So now that we know that cobalt is an essential part of a vitamin, it may seem obvious to use it as a minor constituent of our hydroponic formulations. However careful studies have shown that – if cobalt is needed by plants – it is only needed in the most minute quantities with concentrations of only 5 ppm already being markedly detrimental to plant growth (L.Gómez shows this effect in two studies in both lettuce and tomato). Other studies in the lower concentration range (>5 ppm) are contradictory and none show conclusive evidence that the additions of cobalt may be a good idea to increase plant yields in general.
Some people argue that cobalt is essential for some nitrogen fixing bacteria and that plants that rely heavily on these organisms might see improvements with cobalt additions not because of their “personal use” but because of the added benefit of having a healthy microbial population. Although these claims seem to “make sense” to a certain extent there haven’t been any studies that confirm that this is true and that a strong and obvious effect exists due to the addition of cobalt to a nutrient solution. If anything current studies point to the fact that cobalt additions can be detrimental and that -if beneficial- it would only be in the smallest quantities which might already be present in your formulation through mineral impurities.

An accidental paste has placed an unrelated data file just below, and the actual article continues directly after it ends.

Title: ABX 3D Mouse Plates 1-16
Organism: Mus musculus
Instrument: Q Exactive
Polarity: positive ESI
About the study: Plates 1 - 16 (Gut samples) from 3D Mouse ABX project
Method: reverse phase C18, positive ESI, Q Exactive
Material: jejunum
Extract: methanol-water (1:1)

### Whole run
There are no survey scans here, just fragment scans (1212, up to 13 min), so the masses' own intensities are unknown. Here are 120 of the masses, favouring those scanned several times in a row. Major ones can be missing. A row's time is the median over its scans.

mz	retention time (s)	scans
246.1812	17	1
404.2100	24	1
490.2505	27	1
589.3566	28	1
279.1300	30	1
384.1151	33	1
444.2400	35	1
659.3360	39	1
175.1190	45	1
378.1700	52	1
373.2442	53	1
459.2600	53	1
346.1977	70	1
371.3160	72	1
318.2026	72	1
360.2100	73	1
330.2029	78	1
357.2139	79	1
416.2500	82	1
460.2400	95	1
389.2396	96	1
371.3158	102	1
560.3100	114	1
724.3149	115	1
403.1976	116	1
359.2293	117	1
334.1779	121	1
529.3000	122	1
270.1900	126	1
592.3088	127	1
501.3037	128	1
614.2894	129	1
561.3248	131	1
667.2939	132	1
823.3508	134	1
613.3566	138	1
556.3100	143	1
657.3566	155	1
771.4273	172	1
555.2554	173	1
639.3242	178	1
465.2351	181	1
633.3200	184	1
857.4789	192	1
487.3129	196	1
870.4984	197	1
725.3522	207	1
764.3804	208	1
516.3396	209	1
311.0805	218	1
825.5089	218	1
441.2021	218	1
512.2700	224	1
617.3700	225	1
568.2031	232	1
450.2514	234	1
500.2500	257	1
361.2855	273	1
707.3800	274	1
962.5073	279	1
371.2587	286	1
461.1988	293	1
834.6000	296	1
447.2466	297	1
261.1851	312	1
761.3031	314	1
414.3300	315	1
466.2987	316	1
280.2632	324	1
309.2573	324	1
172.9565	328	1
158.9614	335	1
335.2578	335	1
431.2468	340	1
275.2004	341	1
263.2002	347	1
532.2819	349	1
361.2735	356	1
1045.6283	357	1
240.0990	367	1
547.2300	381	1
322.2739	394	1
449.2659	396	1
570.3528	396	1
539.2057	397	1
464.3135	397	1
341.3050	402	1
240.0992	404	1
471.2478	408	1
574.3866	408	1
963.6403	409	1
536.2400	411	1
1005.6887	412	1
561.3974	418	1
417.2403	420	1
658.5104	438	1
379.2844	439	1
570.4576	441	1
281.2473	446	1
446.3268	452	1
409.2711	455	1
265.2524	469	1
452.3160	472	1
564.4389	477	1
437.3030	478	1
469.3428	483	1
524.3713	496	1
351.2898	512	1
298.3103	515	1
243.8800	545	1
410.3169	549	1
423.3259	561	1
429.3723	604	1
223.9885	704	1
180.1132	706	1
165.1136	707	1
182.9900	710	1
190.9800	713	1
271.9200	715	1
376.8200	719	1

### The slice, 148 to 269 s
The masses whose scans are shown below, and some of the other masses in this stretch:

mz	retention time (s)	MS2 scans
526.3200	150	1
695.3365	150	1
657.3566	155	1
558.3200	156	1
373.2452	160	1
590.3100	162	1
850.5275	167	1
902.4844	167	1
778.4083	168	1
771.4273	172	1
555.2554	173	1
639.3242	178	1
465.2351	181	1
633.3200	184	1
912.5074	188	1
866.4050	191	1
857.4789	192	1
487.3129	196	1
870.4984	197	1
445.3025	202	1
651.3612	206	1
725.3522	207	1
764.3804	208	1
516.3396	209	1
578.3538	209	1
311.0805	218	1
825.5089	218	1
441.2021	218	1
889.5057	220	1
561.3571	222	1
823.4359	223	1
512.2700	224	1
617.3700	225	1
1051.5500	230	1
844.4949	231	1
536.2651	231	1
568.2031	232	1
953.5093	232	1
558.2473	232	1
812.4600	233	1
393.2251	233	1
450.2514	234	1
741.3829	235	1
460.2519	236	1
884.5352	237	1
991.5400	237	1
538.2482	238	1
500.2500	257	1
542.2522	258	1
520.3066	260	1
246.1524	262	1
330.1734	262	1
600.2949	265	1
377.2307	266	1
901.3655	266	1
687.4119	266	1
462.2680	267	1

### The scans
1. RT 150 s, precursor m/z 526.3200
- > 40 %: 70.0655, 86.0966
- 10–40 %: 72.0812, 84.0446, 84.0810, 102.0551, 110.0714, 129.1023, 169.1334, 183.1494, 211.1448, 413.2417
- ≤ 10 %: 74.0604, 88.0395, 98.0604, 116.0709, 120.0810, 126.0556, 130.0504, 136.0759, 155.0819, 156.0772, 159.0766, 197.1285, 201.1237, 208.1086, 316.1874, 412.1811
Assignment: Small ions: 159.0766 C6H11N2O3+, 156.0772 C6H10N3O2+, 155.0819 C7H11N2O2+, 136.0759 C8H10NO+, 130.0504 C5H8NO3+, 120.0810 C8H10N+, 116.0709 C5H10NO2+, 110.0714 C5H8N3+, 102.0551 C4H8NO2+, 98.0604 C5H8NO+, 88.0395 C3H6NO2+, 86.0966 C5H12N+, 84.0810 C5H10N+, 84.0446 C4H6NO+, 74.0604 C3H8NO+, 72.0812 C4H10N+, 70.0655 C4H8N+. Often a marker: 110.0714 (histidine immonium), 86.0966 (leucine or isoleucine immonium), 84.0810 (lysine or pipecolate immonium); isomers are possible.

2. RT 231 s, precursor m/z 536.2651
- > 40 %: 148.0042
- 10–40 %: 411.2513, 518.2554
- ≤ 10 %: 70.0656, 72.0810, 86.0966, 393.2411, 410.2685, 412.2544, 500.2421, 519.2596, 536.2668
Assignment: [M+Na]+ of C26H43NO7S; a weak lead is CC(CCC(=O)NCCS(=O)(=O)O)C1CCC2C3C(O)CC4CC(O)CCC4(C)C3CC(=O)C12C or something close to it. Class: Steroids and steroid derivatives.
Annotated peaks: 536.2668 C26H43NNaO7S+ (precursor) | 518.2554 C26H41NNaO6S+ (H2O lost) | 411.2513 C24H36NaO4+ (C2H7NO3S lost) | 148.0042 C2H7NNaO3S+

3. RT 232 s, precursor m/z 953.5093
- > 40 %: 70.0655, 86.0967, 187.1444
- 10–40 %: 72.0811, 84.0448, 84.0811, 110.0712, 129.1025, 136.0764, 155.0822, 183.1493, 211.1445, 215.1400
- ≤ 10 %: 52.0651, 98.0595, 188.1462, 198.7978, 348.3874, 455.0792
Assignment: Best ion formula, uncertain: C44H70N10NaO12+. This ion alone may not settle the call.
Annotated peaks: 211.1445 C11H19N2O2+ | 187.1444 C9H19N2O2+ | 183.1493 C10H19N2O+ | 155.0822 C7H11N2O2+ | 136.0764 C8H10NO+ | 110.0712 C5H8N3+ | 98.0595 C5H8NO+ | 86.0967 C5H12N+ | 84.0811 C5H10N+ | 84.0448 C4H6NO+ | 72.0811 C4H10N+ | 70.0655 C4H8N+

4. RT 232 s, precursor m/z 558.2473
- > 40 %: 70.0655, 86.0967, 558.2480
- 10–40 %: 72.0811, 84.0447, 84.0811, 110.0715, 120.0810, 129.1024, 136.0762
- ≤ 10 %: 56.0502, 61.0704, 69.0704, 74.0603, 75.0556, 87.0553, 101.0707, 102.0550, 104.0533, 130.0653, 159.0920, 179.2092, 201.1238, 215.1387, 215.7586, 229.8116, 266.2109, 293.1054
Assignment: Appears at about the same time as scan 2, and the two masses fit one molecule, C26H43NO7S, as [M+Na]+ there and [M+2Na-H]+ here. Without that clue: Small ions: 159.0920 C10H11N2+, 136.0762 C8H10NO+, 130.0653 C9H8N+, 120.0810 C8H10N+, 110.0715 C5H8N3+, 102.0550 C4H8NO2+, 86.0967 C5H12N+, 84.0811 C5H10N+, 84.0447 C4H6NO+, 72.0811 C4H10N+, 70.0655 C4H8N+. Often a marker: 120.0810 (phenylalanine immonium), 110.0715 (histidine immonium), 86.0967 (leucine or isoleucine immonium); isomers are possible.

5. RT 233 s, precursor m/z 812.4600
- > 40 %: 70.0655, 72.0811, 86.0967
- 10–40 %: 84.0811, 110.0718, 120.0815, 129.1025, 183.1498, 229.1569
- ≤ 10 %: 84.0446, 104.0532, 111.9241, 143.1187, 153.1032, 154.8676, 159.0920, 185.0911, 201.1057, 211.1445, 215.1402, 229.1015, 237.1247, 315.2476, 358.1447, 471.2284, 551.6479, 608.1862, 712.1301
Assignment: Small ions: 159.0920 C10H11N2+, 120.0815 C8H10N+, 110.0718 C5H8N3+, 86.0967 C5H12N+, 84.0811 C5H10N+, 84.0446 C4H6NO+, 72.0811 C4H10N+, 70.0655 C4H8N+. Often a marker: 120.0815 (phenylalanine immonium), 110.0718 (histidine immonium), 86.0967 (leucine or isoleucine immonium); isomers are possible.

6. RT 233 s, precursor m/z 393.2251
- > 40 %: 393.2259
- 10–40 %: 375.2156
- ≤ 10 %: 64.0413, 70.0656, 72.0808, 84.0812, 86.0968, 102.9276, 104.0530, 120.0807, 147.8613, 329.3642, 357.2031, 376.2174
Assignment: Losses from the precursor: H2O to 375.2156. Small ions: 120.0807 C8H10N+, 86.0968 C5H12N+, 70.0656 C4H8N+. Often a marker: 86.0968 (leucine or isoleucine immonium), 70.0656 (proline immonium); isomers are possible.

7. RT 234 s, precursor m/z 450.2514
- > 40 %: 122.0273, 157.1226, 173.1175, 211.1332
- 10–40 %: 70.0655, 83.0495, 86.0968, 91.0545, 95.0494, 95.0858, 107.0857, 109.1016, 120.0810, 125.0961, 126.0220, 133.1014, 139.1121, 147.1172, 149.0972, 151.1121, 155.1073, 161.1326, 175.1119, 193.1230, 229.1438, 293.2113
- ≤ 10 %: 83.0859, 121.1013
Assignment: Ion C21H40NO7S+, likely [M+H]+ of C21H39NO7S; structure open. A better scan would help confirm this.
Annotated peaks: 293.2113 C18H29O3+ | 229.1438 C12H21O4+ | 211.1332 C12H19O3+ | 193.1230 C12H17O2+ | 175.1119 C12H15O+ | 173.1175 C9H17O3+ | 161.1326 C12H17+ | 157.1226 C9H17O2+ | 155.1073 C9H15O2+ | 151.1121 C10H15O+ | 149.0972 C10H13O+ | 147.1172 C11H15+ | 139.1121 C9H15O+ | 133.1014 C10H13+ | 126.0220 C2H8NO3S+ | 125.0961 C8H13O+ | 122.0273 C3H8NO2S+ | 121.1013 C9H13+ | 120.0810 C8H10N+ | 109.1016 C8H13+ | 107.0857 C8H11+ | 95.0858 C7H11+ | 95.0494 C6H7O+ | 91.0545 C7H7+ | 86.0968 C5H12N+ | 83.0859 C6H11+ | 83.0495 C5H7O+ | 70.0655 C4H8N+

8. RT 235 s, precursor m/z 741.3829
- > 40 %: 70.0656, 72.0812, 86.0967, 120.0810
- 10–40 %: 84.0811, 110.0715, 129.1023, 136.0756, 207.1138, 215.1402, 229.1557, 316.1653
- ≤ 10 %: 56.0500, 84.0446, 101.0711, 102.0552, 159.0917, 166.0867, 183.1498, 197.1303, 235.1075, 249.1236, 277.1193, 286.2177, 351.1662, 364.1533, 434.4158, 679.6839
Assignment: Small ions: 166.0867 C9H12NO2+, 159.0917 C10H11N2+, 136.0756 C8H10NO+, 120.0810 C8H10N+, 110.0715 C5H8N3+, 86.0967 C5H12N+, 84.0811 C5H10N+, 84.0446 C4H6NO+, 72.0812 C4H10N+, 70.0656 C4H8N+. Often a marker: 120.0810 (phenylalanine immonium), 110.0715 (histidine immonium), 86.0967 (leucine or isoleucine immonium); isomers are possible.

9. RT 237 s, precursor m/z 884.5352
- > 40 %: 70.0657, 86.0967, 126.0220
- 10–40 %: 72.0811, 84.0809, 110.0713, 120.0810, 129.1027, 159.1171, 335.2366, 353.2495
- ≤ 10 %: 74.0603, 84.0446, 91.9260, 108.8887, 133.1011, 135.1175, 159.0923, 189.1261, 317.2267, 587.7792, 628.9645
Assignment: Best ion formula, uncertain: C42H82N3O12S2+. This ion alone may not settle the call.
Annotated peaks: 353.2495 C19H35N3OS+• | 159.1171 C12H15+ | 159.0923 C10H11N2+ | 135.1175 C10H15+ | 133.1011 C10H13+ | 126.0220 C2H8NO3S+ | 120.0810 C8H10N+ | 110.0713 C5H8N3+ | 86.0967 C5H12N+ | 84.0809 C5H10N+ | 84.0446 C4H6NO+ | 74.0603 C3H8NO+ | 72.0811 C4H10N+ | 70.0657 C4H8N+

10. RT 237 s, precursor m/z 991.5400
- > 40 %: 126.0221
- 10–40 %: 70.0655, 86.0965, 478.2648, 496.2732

You have to take into account that most people and companies use fertilizer grade chemicals for the preparation of their hydroponic formulations (otherwise it is not cost effective). These chemicals are most of the time around a purity of 80-98% with most of them being in the 95-98% zone. Since some of these minerals hold cobalt as some of their natural impurities (copper and manganese salts for example) it is not surprising if adequate cobalt levels are already present in your solution through the mere impurities you introduce with your own formulations.
In the end it seems that cobalt additions are unnecessary and the person doing them runs the risk of decreasing their yields and possibly causing a toxic accumulation of this nutrient within the plant’s system that may later be detrimental to the consumer’s health. In this case the no-harm principle should apply, if a given additive is suspected of having detrimental effects then avoiding it is the best possible course of action while conclusive evidence of any positive effect (and the dose in which they are achieved) is revealed. Right now we know plants grow very well without additions of Co and we also know that even low concentrations of Co are not beneficial.